We could see Mount Kilimanjaro from where we were. It is called Killy by the young people. The farms are small and carefully tended and one can only imagine the hopes and dreams of the farmers as their survival is based on this years crops. The weather because of the altitude is cooler than Dar se Salaam and along the road new hotels seem to be opening as well as tourist sites.

We then traveled to the Maasai Girls School where President and Mrs. Bush gave books to the students. Once again the roads are lined with children, mothers and many young boys.

When we arrived at the school we were entertained by the Maasai Tribe. The girls sang to us and thanked President Bush for the support to learn and be educated. They sang their praise and said education is the opportunity they need not to have to marry at this age.

Sister Mary Vertucci started this school 1998. She challenged us to make sure the school remains culturally acceptable and the men become supportive. Being educated and being a wife are not mutually exclusive.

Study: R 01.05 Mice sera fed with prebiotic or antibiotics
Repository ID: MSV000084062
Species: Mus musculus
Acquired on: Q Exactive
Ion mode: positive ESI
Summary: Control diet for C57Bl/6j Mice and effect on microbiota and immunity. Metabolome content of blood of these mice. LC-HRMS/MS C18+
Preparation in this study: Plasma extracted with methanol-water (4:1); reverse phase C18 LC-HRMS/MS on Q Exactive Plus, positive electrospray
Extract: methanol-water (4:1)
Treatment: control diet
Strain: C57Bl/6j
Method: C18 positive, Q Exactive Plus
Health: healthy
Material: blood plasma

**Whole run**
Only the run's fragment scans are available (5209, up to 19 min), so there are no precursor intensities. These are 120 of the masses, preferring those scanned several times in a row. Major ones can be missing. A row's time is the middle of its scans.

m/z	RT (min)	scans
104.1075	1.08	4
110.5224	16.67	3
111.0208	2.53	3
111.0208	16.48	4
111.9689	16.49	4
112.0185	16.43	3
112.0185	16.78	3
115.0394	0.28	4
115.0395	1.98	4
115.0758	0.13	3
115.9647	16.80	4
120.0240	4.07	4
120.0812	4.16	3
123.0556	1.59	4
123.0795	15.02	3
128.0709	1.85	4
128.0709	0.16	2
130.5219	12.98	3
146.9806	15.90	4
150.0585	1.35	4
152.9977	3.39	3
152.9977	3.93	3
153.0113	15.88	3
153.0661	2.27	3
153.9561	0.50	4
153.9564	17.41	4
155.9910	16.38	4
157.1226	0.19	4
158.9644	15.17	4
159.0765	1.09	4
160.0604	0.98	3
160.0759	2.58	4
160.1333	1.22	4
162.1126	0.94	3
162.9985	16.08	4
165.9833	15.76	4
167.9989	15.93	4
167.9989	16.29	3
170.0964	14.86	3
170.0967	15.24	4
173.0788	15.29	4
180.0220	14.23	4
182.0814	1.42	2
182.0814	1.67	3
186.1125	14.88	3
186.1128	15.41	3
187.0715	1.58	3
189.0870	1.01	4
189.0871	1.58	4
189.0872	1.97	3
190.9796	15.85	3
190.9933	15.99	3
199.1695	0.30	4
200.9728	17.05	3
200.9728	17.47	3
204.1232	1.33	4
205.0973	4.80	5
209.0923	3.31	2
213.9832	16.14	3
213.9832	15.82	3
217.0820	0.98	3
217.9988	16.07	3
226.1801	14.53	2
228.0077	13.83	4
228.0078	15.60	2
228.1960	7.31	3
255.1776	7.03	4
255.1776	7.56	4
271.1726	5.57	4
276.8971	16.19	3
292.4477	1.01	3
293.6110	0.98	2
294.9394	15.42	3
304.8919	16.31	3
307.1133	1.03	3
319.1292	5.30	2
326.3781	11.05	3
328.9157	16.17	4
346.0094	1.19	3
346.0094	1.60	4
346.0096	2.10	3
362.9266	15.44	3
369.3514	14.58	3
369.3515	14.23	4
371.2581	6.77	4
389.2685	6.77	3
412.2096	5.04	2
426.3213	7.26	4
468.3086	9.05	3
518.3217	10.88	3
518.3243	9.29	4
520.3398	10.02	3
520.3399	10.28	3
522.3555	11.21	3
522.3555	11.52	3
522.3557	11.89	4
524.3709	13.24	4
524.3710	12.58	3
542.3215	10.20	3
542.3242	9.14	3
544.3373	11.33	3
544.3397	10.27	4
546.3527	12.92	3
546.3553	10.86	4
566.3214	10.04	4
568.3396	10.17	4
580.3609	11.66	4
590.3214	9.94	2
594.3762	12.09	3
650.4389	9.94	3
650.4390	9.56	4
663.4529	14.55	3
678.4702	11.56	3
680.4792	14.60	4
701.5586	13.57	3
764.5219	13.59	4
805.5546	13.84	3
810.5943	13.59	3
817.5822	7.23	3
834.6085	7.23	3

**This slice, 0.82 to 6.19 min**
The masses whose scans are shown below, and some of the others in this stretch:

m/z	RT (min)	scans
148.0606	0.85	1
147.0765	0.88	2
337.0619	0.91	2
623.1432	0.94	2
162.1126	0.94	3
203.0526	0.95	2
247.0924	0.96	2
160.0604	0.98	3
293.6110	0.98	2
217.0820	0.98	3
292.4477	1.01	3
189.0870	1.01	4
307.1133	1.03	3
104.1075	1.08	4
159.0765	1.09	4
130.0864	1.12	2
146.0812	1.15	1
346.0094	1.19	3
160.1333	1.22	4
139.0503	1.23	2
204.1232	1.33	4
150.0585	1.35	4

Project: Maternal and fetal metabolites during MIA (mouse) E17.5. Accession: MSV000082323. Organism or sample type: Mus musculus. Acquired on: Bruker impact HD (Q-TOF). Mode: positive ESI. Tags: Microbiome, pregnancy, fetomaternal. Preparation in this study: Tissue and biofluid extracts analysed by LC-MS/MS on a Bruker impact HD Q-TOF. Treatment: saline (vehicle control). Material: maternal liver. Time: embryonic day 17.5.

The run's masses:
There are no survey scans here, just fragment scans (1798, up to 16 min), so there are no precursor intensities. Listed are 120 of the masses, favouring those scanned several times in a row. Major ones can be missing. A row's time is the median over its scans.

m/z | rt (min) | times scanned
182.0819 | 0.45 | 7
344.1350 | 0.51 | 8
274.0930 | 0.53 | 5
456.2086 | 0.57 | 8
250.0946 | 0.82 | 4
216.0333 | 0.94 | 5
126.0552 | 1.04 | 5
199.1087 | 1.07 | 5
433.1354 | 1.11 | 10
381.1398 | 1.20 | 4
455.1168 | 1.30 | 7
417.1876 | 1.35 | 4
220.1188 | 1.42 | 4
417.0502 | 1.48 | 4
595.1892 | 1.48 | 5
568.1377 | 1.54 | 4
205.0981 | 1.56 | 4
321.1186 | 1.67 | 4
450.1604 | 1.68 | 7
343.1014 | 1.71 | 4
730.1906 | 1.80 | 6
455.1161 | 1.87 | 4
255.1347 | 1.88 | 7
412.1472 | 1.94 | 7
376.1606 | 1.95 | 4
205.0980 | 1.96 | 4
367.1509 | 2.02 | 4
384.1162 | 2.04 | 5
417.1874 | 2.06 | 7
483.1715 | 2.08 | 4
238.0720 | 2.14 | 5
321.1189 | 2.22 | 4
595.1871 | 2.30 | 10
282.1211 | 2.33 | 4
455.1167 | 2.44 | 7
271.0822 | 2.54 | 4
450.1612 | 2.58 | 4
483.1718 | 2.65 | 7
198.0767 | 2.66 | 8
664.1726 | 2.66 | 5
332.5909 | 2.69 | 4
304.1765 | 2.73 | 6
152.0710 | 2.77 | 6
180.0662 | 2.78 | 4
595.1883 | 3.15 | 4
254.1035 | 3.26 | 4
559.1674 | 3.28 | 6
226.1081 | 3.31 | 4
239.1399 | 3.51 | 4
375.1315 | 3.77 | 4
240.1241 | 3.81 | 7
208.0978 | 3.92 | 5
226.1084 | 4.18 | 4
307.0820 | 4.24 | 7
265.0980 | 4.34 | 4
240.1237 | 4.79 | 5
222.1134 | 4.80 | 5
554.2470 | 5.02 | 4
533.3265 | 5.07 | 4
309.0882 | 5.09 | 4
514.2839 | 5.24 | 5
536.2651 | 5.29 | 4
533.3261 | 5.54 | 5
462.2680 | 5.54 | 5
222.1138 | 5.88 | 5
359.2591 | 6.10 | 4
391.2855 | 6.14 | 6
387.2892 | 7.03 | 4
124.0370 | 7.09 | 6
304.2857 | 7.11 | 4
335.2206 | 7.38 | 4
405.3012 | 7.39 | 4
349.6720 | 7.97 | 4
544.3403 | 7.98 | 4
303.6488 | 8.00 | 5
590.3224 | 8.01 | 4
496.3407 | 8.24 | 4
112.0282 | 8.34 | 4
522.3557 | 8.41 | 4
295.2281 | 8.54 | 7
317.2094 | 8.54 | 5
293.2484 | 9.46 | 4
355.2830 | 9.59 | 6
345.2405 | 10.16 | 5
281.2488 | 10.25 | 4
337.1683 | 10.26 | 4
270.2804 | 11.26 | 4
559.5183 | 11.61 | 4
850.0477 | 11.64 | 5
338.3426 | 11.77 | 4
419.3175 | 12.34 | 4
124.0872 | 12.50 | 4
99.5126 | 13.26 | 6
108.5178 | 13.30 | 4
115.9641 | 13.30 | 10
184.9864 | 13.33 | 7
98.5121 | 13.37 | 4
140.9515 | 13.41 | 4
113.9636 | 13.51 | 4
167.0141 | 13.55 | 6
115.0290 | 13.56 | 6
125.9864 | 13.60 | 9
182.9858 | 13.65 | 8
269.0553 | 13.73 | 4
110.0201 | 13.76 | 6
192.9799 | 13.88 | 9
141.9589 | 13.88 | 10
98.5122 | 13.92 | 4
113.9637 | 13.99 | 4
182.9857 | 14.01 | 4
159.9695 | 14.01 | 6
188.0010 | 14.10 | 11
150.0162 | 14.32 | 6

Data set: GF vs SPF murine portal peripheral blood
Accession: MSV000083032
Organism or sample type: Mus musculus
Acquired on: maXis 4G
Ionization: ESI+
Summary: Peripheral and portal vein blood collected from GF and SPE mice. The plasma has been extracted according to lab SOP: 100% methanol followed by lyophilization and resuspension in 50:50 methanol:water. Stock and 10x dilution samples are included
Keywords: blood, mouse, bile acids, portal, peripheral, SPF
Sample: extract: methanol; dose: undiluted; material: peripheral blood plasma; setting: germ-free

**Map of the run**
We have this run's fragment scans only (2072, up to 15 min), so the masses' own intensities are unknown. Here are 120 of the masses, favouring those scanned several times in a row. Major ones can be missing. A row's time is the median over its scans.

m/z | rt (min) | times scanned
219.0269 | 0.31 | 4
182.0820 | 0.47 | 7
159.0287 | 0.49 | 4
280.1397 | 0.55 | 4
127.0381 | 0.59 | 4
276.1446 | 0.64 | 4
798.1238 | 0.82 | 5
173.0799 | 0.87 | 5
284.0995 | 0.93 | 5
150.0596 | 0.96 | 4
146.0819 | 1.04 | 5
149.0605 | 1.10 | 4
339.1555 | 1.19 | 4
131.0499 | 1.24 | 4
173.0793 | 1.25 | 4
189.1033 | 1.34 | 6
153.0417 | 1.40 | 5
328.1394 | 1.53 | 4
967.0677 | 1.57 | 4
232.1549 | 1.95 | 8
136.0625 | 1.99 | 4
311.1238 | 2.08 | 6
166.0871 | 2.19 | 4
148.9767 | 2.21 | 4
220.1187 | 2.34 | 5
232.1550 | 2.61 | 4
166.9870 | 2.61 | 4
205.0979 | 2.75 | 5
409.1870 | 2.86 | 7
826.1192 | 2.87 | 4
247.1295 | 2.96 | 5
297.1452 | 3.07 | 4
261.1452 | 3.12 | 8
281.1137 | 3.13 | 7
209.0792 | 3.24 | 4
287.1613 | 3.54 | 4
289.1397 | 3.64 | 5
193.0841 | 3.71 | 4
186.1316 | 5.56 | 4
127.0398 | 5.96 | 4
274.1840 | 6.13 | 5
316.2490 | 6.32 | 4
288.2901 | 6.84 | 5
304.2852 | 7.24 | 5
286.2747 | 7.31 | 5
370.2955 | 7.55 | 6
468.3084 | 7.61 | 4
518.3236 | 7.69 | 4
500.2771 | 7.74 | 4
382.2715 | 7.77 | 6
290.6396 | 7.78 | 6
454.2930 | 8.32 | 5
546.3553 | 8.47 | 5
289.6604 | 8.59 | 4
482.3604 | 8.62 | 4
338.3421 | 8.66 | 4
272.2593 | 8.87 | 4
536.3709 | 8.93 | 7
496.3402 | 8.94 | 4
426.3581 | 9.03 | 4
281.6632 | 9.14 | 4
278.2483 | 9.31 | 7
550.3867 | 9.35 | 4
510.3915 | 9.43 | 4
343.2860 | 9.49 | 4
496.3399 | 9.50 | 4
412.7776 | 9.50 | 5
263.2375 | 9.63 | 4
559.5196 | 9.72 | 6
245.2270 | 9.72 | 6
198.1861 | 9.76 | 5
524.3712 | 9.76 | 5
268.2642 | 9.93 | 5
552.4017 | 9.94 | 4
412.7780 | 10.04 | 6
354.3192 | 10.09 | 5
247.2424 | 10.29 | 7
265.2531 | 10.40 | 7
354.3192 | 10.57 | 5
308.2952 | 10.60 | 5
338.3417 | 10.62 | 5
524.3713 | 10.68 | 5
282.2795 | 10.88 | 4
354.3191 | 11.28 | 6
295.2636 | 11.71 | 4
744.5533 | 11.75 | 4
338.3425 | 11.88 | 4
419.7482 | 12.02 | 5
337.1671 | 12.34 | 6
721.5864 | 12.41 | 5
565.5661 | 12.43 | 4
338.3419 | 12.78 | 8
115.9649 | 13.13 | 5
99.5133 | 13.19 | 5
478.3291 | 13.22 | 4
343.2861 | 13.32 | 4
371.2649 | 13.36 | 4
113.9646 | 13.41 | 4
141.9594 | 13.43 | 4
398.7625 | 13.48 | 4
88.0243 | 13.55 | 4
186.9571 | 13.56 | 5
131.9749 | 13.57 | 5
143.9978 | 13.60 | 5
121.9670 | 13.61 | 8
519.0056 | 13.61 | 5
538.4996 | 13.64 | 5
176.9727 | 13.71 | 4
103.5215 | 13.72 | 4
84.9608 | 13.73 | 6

Check out this article from Reuters about the school:
http://features.us.reuters.com/cover/news/L29314810.html

Comments

Comments

Ronald
|
New York, USA
February 24, 2008

Ronald in New York writes:

Really sad ...a mad and futile dash for positive imagery and legacy in the final months of 2 terms.

Even the Bush Global AIDS program was self-sabotaged by religiosity, moralizing and puritantical caveats.

Way too little, woefully, too late

Zharkov
|
United States
February 21, 2008

Zharkov writes:

While the fluff and pomp are befitting a king, Americans want to know what kind of promises Mr. Bush is making while he is touring Africa.

How much is it going to cost us this time?

How can the federal government continue to borrow money from China and Saudi Arabia at U.S. taxpayer expense in order to make gifts of this money to Africa?

Why are American taxpayers being fleeced to pay for grandiose gestures by our now-bankrupt government?

Rachel
|
Texas, USA
February 22, 2008

Rachel in Texas writes:

Africa is such a beautiful land with a people who care fiercely for one another when their own political divisiveness does not get in the way. It is admirable and just that America maintain her stance of aid for development and education in Africa.